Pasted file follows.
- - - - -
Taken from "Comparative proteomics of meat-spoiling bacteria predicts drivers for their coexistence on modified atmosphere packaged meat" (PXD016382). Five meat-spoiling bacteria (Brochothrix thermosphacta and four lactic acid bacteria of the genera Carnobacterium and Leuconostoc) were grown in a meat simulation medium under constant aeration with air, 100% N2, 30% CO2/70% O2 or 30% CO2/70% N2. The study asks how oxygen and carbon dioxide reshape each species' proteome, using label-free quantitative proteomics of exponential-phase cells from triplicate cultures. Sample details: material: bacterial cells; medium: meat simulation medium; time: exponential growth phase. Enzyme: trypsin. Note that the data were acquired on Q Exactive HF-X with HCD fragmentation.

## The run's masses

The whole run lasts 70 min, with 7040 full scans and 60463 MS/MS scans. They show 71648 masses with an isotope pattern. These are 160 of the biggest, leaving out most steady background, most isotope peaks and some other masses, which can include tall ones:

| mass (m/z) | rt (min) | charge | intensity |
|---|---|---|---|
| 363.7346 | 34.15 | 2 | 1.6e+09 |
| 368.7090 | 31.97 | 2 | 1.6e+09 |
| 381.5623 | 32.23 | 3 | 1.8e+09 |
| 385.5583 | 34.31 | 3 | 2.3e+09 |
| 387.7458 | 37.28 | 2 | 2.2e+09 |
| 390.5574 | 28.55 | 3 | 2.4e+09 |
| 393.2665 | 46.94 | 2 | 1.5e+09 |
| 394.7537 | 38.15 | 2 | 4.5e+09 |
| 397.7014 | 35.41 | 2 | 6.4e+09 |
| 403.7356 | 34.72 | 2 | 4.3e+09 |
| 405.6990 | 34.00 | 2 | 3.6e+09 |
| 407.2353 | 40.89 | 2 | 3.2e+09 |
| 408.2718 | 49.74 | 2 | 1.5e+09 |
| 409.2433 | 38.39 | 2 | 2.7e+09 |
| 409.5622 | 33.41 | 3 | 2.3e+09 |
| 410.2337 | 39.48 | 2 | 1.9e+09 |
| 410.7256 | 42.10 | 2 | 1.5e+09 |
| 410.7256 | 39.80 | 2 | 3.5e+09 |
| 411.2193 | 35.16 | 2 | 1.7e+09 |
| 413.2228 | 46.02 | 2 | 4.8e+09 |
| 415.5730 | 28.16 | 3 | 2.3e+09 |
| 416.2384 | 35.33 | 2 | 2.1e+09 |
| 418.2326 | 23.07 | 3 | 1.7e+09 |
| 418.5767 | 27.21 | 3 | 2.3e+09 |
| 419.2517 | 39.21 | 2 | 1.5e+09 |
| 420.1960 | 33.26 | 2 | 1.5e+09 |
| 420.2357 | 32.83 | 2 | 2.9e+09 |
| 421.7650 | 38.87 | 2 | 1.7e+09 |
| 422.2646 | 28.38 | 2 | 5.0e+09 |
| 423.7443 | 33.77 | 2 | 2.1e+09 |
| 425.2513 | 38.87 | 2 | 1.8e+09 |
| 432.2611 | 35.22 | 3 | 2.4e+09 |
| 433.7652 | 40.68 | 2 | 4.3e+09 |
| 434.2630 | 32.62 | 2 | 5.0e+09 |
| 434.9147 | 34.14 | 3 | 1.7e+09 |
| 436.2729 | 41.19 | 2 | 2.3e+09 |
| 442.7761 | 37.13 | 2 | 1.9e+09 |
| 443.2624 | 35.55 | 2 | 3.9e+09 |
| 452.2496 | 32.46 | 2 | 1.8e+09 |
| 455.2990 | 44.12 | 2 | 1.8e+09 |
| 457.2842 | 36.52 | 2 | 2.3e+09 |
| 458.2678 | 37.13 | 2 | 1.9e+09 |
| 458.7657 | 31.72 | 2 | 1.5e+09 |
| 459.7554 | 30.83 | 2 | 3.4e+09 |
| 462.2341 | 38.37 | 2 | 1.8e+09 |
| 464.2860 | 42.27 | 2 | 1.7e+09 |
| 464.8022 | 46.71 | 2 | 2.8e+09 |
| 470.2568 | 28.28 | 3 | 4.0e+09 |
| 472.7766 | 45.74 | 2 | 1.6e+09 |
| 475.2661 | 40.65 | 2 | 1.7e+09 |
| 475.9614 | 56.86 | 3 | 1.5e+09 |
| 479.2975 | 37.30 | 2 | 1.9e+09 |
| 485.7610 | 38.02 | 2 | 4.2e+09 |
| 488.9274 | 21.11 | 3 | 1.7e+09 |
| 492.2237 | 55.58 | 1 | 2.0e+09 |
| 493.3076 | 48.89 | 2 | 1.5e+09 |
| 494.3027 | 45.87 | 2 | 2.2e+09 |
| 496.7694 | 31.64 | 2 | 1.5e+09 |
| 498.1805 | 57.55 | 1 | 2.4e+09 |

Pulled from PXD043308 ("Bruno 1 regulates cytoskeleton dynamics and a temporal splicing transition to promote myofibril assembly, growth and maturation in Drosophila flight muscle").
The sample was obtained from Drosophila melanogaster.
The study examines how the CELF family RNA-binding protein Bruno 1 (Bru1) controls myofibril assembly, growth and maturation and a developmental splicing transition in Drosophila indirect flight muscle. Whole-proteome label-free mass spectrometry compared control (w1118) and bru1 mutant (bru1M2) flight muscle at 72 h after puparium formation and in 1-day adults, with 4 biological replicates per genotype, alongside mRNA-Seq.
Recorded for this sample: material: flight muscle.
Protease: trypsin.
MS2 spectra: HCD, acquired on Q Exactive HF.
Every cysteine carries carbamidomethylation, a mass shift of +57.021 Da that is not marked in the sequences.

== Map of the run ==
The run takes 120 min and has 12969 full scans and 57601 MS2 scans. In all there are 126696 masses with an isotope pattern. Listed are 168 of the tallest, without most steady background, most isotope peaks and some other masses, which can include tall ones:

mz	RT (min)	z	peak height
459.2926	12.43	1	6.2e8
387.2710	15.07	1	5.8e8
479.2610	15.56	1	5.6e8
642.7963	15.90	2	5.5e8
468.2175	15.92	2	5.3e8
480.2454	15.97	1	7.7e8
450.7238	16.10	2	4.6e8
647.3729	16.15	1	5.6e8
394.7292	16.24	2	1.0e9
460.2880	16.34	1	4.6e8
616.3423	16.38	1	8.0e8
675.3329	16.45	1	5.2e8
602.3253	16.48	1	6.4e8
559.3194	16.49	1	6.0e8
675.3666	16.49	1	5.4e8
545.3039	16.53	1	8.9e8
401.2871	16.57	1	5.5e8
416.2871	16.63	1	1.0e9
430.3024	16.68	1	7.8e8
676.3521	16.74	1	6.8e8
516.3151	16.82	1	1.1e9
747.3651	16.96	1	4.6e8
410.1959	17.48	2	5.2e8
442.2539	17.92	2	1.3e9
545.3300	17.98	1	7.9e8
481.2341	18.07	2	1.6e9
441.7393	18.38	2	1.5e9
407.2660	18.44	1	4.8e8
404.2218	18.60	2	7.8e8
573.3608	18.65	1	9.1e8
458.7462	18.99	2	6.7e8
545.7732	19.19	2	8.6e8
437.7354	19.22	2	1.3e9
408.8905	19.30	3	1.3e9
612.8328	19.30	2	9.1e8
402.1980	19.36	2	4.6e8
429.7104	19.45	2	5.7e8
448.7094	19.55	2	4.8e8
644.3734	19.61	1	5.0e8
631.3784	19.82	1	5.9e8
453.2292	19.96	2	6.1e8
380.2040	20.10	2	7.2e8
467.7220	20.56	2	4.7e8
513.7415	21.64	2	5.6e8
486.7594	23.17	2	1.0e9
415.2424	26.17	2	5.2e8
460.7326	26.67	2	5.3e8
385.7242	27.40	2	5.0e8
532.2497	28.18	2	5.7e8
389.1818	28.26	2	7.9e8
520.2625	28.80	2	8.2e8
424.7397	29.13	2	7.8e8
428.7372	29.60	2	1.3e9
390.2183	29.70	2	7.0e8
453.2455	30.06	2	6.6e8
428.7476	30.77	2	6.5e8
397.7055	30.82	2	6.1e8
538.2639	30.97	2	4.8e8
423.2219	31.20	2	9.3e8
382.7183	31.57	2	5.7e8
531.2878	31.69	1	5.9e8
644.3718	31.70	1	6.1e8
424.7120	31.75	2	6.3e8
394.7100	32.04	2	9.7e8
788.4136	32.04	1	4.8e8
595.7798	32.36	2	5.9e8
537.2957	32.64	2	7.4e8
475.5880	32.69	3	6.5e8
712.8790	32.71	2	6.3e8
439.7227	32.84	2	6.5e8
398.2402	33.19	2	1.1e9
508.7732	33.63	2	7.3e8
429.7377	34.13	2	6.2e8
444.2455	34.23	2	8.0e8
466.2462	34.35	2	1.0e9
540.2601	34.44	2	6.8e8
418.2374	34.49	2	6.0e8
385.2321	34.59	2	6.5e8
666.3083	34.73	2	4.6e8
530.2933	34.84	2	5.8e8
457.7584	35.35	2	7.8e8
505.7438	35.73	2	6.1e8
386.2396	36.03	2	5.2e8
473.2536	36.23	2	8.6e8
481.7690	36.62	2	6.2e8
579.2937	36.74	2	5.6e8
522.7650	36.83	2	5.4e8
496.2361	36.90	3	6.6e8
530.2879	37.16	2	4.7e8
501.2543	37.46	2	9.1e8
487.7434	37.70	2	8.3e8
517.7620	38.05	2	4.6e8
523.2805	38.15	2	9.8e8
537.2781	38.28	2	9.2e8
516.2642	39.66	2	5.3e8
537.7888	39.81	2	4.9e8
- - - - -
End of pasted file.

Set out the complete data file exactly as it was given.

Taken from "Comparative proteomics of meat-spoiling bacteria predicts drivers for their coexistence on modified atmosphere packaged meat" (PXD016382). Five meat-spoiling bacteria (Brochothrix thermosphacta and four lactic acid bacteria of the genera Carnobacterium and Leuconostoc) were grown in a meat simulation medium under constant aeration with air, 100% N2, 30% CO2/70% O2 or 30% CO2/70% N2. The study asks how oxygen and carbon dioxide reshape each species' proteome, using label-free quantitative proteomics of exponential-phase cells from triplicate cultures. Sample details: material: bacterial cells; medium: meat simulation medium; time: exponential growth phase. Enzyme: trypsin. Note that the data were acquired on Q Exactive HF-X with HCD fragmentation.

## The run's masses

The whole run lasts 70 min, with 7040 full scans and 60463 MS/MS scans. They show 71648 masses with an isotope pattern. These are 160 of the biggest, leaving out most steady background, most isotope peaks and some other masses, which can include tall ones:

| mass (m/z) | rt (min) | charge | intensity |
|---|---|---|---|
| 363.7346 | 34.15 | 2 | 1.6e+09 |
| 368.7090 | 31.97 | 2 | 1.6e+09 |
| 381.5623 | 32.23 | 3 | 1.8e+09 |
| 385.5583 | 34.31 | 3 | 2.3e+09 |
| 387.7458 | 37.28 | 2 | 2.2e+09 |
| 390.5574 | 28.55 | 3 | 2.4e+09 |
| 393.2665 | 46.94 | 2 | 1.5e+09 |
| 394.7537 | 38.15 | 2 | 4.5e+09 |
| 397.7014 | 35.41 | 2 | 6.4e+09 |
| 403.7356 | 34.72 | 2 | 4.3e+09 |
| 405.6990 | 34.00 | 2 | 3.6e+09 |
| 407.2353 | 40.89 | 2 | 3.2e+09 |
| 408.2718 | 49.74 | 2 | 1.5e+09 |
| 409.2433 | 38.39 | 2 | 2.7e+09 |
| 409.5622 | 33.41 | 3 | 2.3e+09 |
| 410.2337 | 39.48 | 2 | 1.9e+09 |
| 410.7256 | 42.10 | 2 | 1.5e+09 |
| 410.7256 | 39.80 | 2 | 3.5e+09 |
| 411.2193 | 35.16 | 2 | 1.7e+09 |
| 413.2228 | 46.02 | 2 | 4.8e+09 |
| 415.5730 | 28.16 | 3 | 2.3e+09 |
| 416.2384 | 35.33 | 2 | 2.1e+09 |
| 418.2326 | 23.07 | 3 | 1.7e+09 |
| 418.5767 | 27.21 | 3 | 2.3e+09 |
| 419.2517 | 39.21 | 2 | 1.5e+09 |
| 420.1960 | 33.26 | 2 | 1.5e+09 |
| 420.2357 | 32.83 | 2 | 2.9e+09 |
| 421.7650 | 38.87 | 2 | 1.7e+09 |
| 422.2646 | 28.38 | 2 | 5.0e+09 |
| 423.7443 | 33.77 | 2 | 2.1e+09 |
| 425.2513 | 38.87 | 2 | 1.8e+09 |
| 432.2611 | 35.22 | 3 | 2.4e+09 |
| 433.7652 | 40.68 | 2 | 4.3e+09 |
| 434.2630 | 32.62 | 2 | 5.0e+09 |
| 434.9147 | 34.14 | 3 | 1.7e+09 |
| 436.2729 | 41.19 | 2 | 2.3e+09 |
| 442.7761 | 37.13 | 2 | 1.9e+09 |
| 443.2624 | 35.55 | 2 | 3.9e+09 |
| 452.2496 | 32.46 | 2 | 1.8e+09 |
| 455.2990 | 44.12 | 2 | 1.8e+09 |
| 457.2842 | 36.52 | 2 | 2.3e+09 |
| 458.2678 | 37.13 | 2 | 1.9e+09 |
| 458.7657 | 31.72 | 2 | 1.5e+09 |
| 459.7554 | 30.83 | 2 | 3.4e+09 |
| 462.2341 | 38.37 | 2 | 1.8e+09 |
| 464.2860 | 42.27 | 2 | 1.7e+09 |
| 464.8022 | 46.71 | 2 | 2.8e+09 |
| 470.2568 | 28.28 | 3 | 4.0e+09 |
| 472.7766 | 45.74 | 2 | 1.6e+09 |
| 475.2661 | 40.65 | 2 | 1.7e+09 |
| 475.9614 | 56.86 | 3 | 1.5e+09 |
| 479.2975 | 37.30 | 2 | 1.9e+09 |
| 485.7610 | 38.02 | 2 | 4.2e+09 |
| 488.9274 | 21.11 | 3 | 1.7e+09 |
| 492.2237 | 55.58 | 1 | 2.0e+09 |
| 493.3076 | 48.89 | 2 | 1.5e+09 |
| 494.3027 | 45.87 | 2 | 2.2e+09 |
| 496.7694 | 31.64 | 2 | 1.5e+09 |
| 498.1805 | 57.55 | 1 | 2.4e+09 |

Pulled from PXD043308 ("Bruno 1 regulates cytoskeleton dynamics and a temporal splicing transition to promote myofibril assembly, growth and maturation in Drosophila flight muscle").
The sample was obtained from Drosophila melanogaster.
The study examines how the CELF family RNA-binding protein Bruno 1 (Bru1) controls myofibril assembly, growth and maturation and a developmental splicing transition in Drosophila indirect flight muscle. Whole-proteome label-free mass spectrometry compared control (w1118) and bru1 mutant (bru1M2) flight muscle at 72 h after puparium formation and in 1-day adults, with 4 biological replicates per genotype, alongside mRNA-Seq.
Recorded for this sample: material: flight muscle.
Protease: trypsin.
MS2 spectra: HCD, acquired on Q Exactive HF.
Every cysteine carries carbamidomethylation, a mass shift of +57.021 Da that is not marked in the sequences.

== Map of the run ==
The run takes 120 min and has 12969 full scans and 57601 MS2 scans. In all there are 126696 masses with an isotope pattern. Listed are 168 of the tallest, without most steady background, most isotope peaks and some other masses, which can include tall ones:

mz	RT (min)	z	peak height
459.2926	12.43	1	6.2e8
387.2710	15.07	1	5.8e8
479.2610	15.56	1	5.6e8
642.7963	15.90	2	5.5e8
468.2175	15.92	2	5.3e8
480.2454	15.97	1	7.7e8
450.7238	16.10	2	4.6e8
647.3729	16.15	1	5.6e8
394.7292	16.24	2	1.0e9
460.2880	16.34	1	4.6e8
616.3423	16.38	1	8.0e8
675.3329	16.45	1	5.2e8
602.3253	16.48	1	6.4e8
559.3194	16.49	1	6.0e8
675.3666	16.49	1	5.4e8
545.3039	16.53	1	8.9e8
401.2871	16.57	1	5.5e8
416.2871	16.63	1	1.0e9
430.3024	16.68	1	7.8e8
676.3521	16.74	1	6.8e8
516.3151	16.82	1	1.1e9
747.3651	16.96	1	4.6e8
410.1959	17.48	2	5.2e8
442.2539	17.92	2	1.3e9
545.3300	17.98	1	7.9e8
481.2341	18.07	2	1.6e9
441.7393	18.38	2	1.5e9
407.2660	18.44	1	4.8e8
404.2218	18.60	2	7.8e8
573.3608	18.65	1	9.1e8
458.7462	18.99	2	6.7e8
545.7732	19.19	2	8.6e8
437.7354	19.22	2	1.3e9
408.8905	19.30	3	1.3e9
612.8328	19.30	2	9.1e8
402.1980	19.36	2	4.6e8
429.7104	19.45	2	5.7e8
448.7094	19.55	2	4.8e8
644.3734	19.61	1	5.0e8
631.3784	19.82	1	5.9e8
453.2292	19.96	2	6.1e8
380.2040	20.10	2	7.2e8
467.7220	20.56	2	4.7e8
513.7415	21.64	2	5.6e8
486.7594	23.17	2	1.0e9
415.2424	26.17	2	5.2e8
460.7326	26.67	2	5.3e8
385.7242	27.40	2	5.0e8
532.2497	28.18	2	5.7e8
389.1818	28.26	2	7.9e8
520.2625	28.80	2	8.2e8
424.7397	29.13	2	7.8e8
428.7372	29.60	2	1.3e9
390.2183	29.70	2	7.0e8
453.2455	30.06	2	6.6e8
428.7476	30.77	2	6.5e8
397.7055	30.82	2	6.1e8
538.2639	30.97	2	4.8e8
423.2219	31.20	2	9.3e8
382.7183	31.57	2	5.7e8
531.2878	31.69	1	5.9e8
644.3718	31.70	1	6.1e8
424.7120	31.75	2	6.3e8
394.7100	32.04	2	9.7e8
788.4136	32.04	1	4.8e8
595.7798	32.36	2	5.9e8
537.2957	32.64	2	7.4e8
475.5880	32.69	3	6.5e8
712.8790	32.71	2	6.3e8
439.7227	32.84	2	6.5e8
398.2402	33.19	2	1.1e9
508.7732	33.63	2	7.3e8
429.7377	34.13	2	6.2e8
444.2455	34.23	2	8.0e8
466.2462	34.35	2	1.0e9
540.2601	34.44	2	6.8e8
418.2374	34.49	2	6.0e8
385.2321	34.59	2	6.5e8
666.3083	34.73	2	4.6e8
530.2933	34.84	2	5.8e8
457.7584	35.35	2	7.8e8
505.7438	35.73	2	6.1e8
386.2396	36.03	2	5.2e8
473.2536	36.23	2	8.6e8
481.7690	36.62	2	6.2e8
579.2937	36.74	2	5.6e8
522.7650	36.83	2	5.4e8
496.2361	36.90	3	6.6e8
530.2879	37.16	2	4.7e8
501.2543	37.46	2	9.1e8
487.7434	37.70	2	8.3e8
517.7620	38.05	2	4.6e8
523.2805	38.15	2	9.8e8
537.2781	38.28	2	9.2e8
516.2642	39.66	2	5.3e8
537.7888	39.81	2	4.9e8